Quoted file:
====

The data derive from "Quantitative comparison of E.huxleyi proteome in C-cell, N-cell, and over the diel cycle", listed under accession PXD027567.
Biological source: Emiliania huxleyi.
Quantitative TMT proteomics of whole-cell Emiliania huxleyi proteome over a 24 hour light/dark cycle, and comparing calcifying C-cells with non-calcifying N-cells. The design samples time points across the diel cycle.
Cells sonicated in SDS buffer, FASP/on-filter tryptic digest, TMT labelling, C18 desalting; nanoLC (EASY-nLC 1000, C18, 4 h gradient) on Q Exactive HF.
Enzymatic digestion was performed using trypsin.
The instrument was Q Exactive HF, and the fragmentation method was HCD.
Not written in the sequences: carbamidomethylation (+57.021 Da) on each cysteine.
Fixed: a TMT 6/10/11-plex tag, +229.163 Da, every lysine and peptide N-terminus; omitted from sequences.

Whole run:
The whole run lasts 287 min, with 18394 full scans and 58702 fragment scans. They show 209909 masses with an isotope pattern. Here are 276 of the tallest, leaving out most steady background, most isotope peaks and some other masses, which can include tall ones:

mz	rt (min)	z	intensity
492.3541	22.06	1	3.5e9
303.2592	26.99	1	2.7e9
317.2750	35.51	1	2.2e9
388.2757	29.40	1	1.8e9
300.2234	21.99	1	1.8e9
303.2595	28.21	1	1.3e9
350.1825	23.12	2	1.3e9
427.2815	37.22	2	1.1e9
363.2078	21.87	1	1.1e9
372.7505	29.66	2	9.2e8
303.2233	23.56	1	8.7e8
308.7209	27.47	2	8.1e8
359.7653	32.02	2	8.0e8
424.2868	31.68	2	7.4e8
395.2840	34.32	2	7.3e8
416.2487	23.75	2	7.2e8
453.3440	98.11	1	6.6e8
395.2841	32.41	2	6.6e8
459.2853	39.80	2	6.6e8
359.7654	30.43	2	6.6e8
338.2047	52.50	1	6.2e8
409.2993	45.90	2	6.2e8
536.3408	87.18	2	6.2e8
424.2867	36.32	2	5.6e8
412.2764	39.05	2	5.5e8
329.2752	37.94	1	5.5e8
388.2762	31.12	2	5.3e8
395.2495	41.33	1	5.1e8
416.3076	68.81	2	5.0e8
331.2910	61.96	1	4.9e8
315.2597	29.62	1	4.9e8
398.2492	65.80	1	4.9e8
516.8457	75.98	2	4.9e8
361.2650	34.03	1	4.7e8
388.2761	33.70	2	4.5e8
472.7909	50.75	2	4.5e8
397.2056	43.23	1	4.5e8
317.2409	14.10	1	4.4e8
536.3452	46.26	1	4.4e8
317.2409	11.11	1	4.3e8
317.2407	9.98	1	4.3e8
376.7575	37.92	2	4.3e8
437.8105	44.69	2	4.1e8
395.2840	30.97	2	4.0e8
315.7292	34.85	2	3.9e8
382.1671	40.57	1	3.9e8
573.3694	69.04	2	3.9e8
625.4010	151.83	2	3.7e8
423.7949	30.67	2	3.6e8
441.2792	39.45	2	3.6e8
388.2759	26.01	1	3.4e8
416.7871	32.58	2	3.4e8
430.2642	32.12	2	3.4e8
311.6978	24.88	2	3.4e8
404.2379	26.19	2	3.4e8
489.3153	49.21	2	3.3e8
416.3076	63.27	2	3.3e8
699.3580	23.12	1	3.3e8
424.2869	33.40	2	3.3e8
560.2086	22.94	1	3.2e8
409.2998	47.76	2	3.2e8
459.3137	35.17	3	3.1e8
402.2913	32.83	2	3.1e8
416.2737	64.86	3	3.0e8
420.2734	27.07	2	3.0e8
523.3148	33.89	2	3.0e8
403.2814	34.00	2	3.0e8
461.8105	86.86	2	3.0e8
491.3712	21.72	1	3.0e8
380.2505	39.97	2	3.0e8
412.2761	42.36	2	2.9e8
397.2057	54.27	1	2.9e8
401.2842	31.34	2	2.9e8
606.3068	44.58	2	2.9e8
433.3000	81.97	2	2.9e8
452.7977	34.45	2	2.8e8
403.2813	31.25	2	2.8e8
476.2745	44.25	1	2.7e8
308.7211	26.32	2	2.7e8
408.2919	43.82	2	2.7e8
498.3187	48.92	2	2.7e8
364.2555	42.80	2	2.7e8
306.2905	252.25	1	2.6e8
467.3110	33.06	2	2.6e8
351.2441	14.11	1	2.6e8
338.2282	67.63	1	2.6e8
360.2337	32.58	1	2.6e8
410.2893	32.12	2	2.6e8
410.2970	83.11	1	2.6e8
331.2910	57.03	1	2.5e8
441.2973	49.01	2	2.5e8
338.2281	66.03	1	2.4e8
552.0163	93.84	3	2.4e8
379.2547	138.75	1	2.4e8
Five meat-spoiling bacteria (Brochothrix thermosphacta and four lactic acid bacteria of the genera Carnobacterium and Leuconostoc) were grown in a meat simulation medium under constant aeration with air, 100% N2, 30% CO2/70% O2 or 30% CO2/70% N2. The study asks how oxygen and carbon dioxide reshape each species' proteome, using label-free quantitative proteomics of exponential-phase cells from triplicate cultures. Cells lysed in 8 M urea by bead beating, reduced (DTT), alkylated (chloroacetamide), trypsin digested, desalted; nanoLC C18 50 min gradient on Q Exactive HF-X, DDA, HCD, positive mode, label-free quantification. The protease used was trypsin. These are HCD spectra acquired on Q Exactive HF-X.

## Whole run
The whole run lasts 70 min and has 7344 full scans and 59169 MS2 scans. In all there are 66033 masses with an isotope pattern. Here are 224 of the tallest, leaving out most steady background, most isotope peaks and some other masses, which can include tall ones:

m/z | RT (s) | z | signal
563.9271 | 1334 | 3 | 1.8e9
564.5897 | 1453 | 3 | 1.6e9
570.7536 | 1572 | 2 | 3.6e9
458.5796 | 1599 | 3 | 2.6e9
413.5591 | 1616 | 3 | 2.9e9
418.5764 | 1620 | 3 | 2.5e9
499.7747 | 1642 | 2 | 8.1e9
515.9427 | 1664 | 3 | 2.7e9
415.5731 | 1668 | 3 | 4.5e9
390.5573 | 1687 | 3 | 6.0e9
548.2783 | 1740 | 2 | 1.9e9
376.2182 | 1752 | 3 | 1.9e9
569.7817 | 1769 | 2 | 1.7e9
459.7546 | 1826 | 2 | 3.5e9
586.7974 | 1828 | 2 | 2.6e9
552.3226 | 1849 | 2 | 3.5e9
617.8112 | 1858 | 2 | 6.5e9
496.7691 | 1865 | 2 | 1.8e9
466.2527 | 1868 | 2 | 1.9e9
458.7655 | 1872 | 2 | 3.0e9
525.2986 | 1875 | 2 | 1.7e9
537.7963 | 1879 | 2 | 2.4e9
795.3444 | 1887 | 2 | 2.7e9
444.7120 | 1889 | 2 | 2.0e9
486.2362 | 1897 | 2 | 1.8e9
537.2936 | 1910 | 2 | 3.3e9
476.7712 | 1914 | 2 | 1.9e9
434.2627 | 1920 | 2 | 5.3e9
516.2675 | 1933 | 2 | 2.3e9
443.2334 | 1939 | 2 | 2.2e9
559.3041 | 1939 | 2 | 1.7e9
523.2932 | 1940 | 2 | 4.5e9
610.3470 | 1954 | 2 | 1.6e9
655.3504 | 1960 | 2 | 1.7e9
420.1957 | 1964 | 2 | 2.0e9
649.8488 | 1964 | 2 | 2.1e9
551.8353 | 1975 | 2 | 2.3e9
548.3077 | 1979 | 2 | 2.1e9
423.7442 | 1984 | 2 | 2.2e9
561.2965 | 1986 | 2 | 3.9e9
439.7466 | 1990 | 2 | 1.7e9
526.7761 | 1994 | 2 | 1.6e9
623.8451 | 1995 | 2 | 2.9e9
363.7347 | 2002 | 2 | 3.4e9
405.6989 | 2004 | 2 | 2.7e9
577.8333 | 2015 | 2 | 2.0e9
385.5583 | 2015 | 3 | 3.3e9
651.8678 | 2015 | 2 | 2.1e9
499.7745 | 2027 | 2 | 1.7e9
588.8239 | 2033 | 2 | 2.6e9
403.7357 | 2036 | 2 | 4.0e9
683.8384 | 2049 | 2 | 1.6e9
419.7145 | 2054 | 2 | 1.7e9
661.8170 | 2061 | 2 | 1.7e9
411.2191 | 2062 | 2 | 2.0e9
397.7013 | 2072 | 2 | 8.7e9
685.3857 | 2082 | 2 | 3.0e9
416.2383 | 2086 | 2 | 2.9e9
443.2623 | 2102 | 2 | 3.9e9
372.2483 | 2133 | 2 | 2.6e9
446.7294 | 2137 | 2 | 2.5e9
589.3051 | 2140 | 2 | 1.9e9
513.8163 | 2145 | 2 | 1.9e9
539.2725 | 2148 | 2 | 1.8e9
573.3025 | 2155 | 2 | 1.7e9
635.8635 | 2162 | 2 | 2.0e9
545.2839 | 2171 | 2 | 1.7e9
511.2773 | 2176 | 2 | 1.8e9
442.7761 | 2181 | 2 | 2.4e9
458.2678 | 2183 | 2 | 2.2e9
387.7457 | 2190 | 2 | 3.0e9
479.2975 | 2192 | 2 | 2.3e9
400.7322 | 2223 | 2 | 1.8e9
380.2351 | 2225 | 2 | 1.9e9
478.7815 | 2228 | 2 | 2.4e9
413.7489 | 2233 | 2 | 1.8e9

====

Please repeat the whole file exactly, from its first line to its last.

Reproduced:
The data derive from "Quantitative comparison of E.huxleyi proteome in C-cell, N-cell, and over the diel cycle", listed under accession PXD027567.
Biological source: Emiliania huxleyi.
Quantitative TMT proteomics of whole-cell Emiliania huxleyi proteome over a 24 hour light/dark cycle, and comparing calcifying C-cells with non-calcifying N-cells. The design samples time points across the diel cycle.
Cells sonicated in SDS buffer, FASP/on-filter tryptic digest, TMT labelling, C18 desalting; nanoLC (EASY-nLC 1000, C18, 4 h gradient) on Q Exactive HF.
Enzymatic digestion was performed using trypsin.
The instrument was Q Exactive HF, and the fragmentation method was HCD.
Not written in the sequences: carbamidomethylation (+57.021 Da) on each cysteine.
Fixed: a TMT 6/10/11-plex tag, +229.163 Da, every lysine and peptide N-terminus; omitted from sequences.

Whole run:
The whole run lasts 287 min, with 18394 full scans and 58702 fragment scans. They show 209909 masses with an isotope pattern. Here are 276 of the tallest, leaving out most steady background, most isotope peaks and some other masses, which can include tall ones:

mz	rt (min)	z	intensity
492.3541	22.06	1	3.5e9
303.2592	26.99	1	2.7e9
317.2750	35.51	1	2.2e9
388.2757	29.40	1	1.8e9
300.2234	21.99	1	1.8e9
303.2595	28.21	1	1.3e9
350.1825	23.12	2	1.3e9
427.2815	37.22	2	1.1e9
363.2078	21.87	1	1.1e9
372.7505	29.66	2	9.2e8
303.2233	23.56	1	8.7e8
308.7209	27.47	2	8.1e8
359.7653	32.02	2	8.0e8
424.2868	31.68	2	7.4e8
395.2840	34.32	2	7.3e8
416.2487	23.75	2	7.2e8
453.3440	98.11	1	6.6e8
395.2841	32.41	2	6.6e8
459.2853	39.80	2	6.6e8
359.7654	30.43	2	6.6e8
338.2047	52.50	1	6.2e8
409.2993	45.90	2	6.2e8
536.3408	87.18	2	6.2e8
424.2867	36.32	2	5.6e8
412.2764	39.05	2	5.5e8
329.2752	37.94	1	5.5e8
388.2762	31.12	2	5.3e8
395.2495	41.33	1	5.1e8
416.3076	68.81	2	5.0e8
331.2910	61.96	1	4.9e8
315.2597	29.62	1	4.9e8
398.2492	65.80	1	4.9e8
516.8457	75.98	2	4.9e8
361.2650	34.03	1	4.7e8
388.2761	33.70	2	4.5e8
472.7909	50.75	2	4.5e8
397.2056	43.23	1	4.5e8
317.2409	14.10	1	4.4e8
536.3452	46.26	1	4.4e8
317.2409	11.11	1	4.3e8
317.2407	9.98	1	4.3e8
376.7575	37.92	2	4.3e8
437.8105	44.69	2	4.1e8
395.2840	30.97	2	4.0e8
315.7292	34.85	2	3.9e8
382.1671	40.57	1	3.9e8
573.3694	69.04	2	3.9e8
625.4010	151.83	2	3.7e8
423.7949	30.67	2	3.6e8
441.2792	39.45	2	3.6e8
388.2759	26.01	1	3.4e8
416.7871	32.58	2	3.4e8
430.2642	32.12	2	3.4e8
311.6978	24.88	2	3.4e8
404.2379	26.19	2	3.4e8
489.3153	49.21	2	3.3e8
416.3076	63.27	2	3.3e8
699.3580	23.12	1	3.3e8
424.2869	33.40	2	3.3e8
560.2086	22.94	1	3.2e8
409.2998	47.76	2	3.2e8
459.3137	35.17	3	3.1e8
402.2913	32.83	2	3.1e8
416.2737	64.86	3	3.0e8
420.2734	27.07	2	3.0e8
523.3148	33.89	2	3.0e8
403.2814	34.00	2	3.0e8
461.8105	86.86	2	3.0e8
491.3712	21.72	1	3.0e8
380.2505	39.97	2	3.0e8
412.2761	42.36	2	2.9e8
397.2057	54.27	1	2.9e8
401.2842	31.34	2	2.9e8
606.3068	44.58	2	2.9e8
433.3000	81.97	2	2.9e8
452.7977	34.45	2	2.8e8
403.2813	31.25	2	2.8e8
476.2745	44.25	1	2.7e8
308.7211	26.32	2	2.7e8
408.2919	43.82	2	2.7e8
498.3187	48.92	2	2.7e8
364.2555	42.80	2	2.7e8
306.2905	252.25	1	2.6e8
467.3110	33.06	2	2.6e8
351.2441	14.11	1	2.6e8
338.2282	67.63	1	2.6e8
360.2337	32.58	1	2.6e8
410.2893	32.12	2	2.6e8
410.2970	83.11	1	2.6e8
331.2910	57.03	1	2.5e8
441.2973	49.01	2	2.5e8
338.2281	66.03	1	2.4e8
552.0163	93.84	3	2.4e8
379.2547	138.75	1	2.4e8
Five meat-spoiling bacteria (Brochothrix thermosphacta and four lactic acid bacteria of the genera Carnobacterium and Leuconostoc) were grown in a meat simulation medium under constant aeration with air, 100% N2, 30% CO2/70% O2 or 30% CO2/70% N2. The study asks how oxygen and carbon dioxide reshape each species' proteome, using label-free quantitative proteomics of exponential-phase cells from triplicate cultures. Cells lysed in 8 M urea by bead beating, reduced (DTT), alkylated (chloroacetamide), trypsin digested, desalted; nanoLC C18 50 min gradient on Q Exactive HF-X, DDA, HCD, positive mode, label-free quantification. The protease used was trypsin. These are HCD spectra acquired on Q Exactive HF-X.

## Whole run
The whole run lasts 70 min and has 7344 full scans and 59169 MS2 scans. In all there are 66033 masses with an isotope pattern. Here are 224 of the tallest, leaving out most steady background, most isotope peaks and some other masses, which can include tall ones:

m/z | RT (s) | z | signal
563.9271 | 1334 | 3 | 1.8e9
564.5897 | 1453 | 3 | 1.6e9
570.7536 | 1572 | 2 | 3.6e9
458.5796 | 1599 | 3 | 2.6e9
413.5591 | 1616 | 3 | 2.9e9
418.5764 | 1620 | 3 | 2.5e9
499.7747 | 1642 | 2 | 8.1e9
515.9427 | 1664 | 3 | 2.7e9
415.5731 | 1668 | 3 | 4.5e9
390.5573 | 1687 | 3 | 6.0e9
548.2783 | 1740 | 2 | 1.9e9
376.2182 | 1752 | 3 | 1.9e9
569.7817 | 1769 | 2 | 1.7e9
459.7546 | 1826 | 2 | 3.5e9
586.7974 | 1828 | 2 | 2.6e9
552.3226 | 1849 | 2 | 3.5e9
617.8112 | 1858 | 2 | 6.5e9
496.7691 | 1865 | 2 | 1.8e9
466.2527 | 1868 | 2 | 1.9e9
458.7655 | 1872 | 2 | 3.0e9
525.2986 | 1875 | 2 | 1.7e9
537.7963 | 1879 | 2 | 2.4e9
795.3444 | 1887 | 2 | 2.7e9
444.7120 | 1889 | 2 | 2.0e9
486.2362 | 1897 | 2 | 1.8e9
537.2936 | 1910 | 2 | 3.3e9
476.7712 | 1914 | 2 | 1.9e9
434.2627 | 1920 | 2 | 5.3e9
516.2675 | 1933 | 2 | 2.3e9
443.2334 | 1939 | 2 | 2.2e9
559.3041 | 1939 | 2 | 1.7e9
523.2932 | 1940 | 2 | 4.5e9
610.3470 | 1954 | 2 | 1.6e9
655.3504 | 1960 | 2 | 1.7e9
420.1957 | 1964 | 2 | 2.0e9
649.8488 | 1964 | 2 | 2.1e9
551.8353 | 1975 | 2 | 2.3e9
548.3077 | 1979 | 2 | 2.1e9
423.7442 | 1984 | 2 | 2.2e9
561.2965 | 1986 | 2 | 3.9e9
439.7466 | 1990 | 2 | 1.7e9
526.7761 | 1994 | 2 | 1.6e9
623.8451 | 1995 | 2 | 2.9e9
363.7347 | 2002 | 2 | 3.4e9
405.6989 | 2004 | 2 | 2.7e9
577.8333 | 2015 | 2 | 2.0e9
385.5583 | 2015 | 3 | 3.3e9
651.8678 | 2015 | 2 | 2.1e9
499.7745 | 2027 | 2 | 1.7e9
588.8239 | 2033 | 2 | 2.6e9
403.7357 | 2036 | 2 | 4.0e9
683.8384 | 2049 | 2 | 1.6e9
419.7145 | 2054 | 2 | 1.7e9
661.8170 | 2061 | 2 | 1.7e9
411.2191 | 2062 | 2 | 2.0e9
397.7013 | 2072 | 2 | 8.7e9
685.3857 | 2082 | 2 | 3.0e9
416.2383 | 2086 | 2 | 2.9e9
443.2623 | 2102 | 2 | 3.9e9
372.2483 | 2133 | 2 | 2.6e9
446.7294 | 2137 | 2 | 2.5e9
589.3051 | 2140 | 2 | 1.9e9
513.8163 | 2145 | 2 | 1.9e9
539.2725 | 2148 | 2 | 1.8e9
573.3025 | 2155 | 2 | 1.7e9
635.8635 | 2162 | 2 | 2.0e9
545.2839 | 2171 | 2 | 1.7e9
511.2773 | 2176 | 2 | 1.8e9
442.7761 | 2181 | 2 | 2.4e9
458.2678 | 2183 | 2 | 2.2e9
387.7457 | 2190 | 2 | 3.0e9
479.2975 | 2192 | 2 | 2.3e9
400.7322 | 2223 | 2 | 1.8e9
380.2351 | 2225 | 2 | 1.9e9
478.7815 | 2228 | 2 | 2.4e9
413.7489 | 2233 | 2 | 1.8e9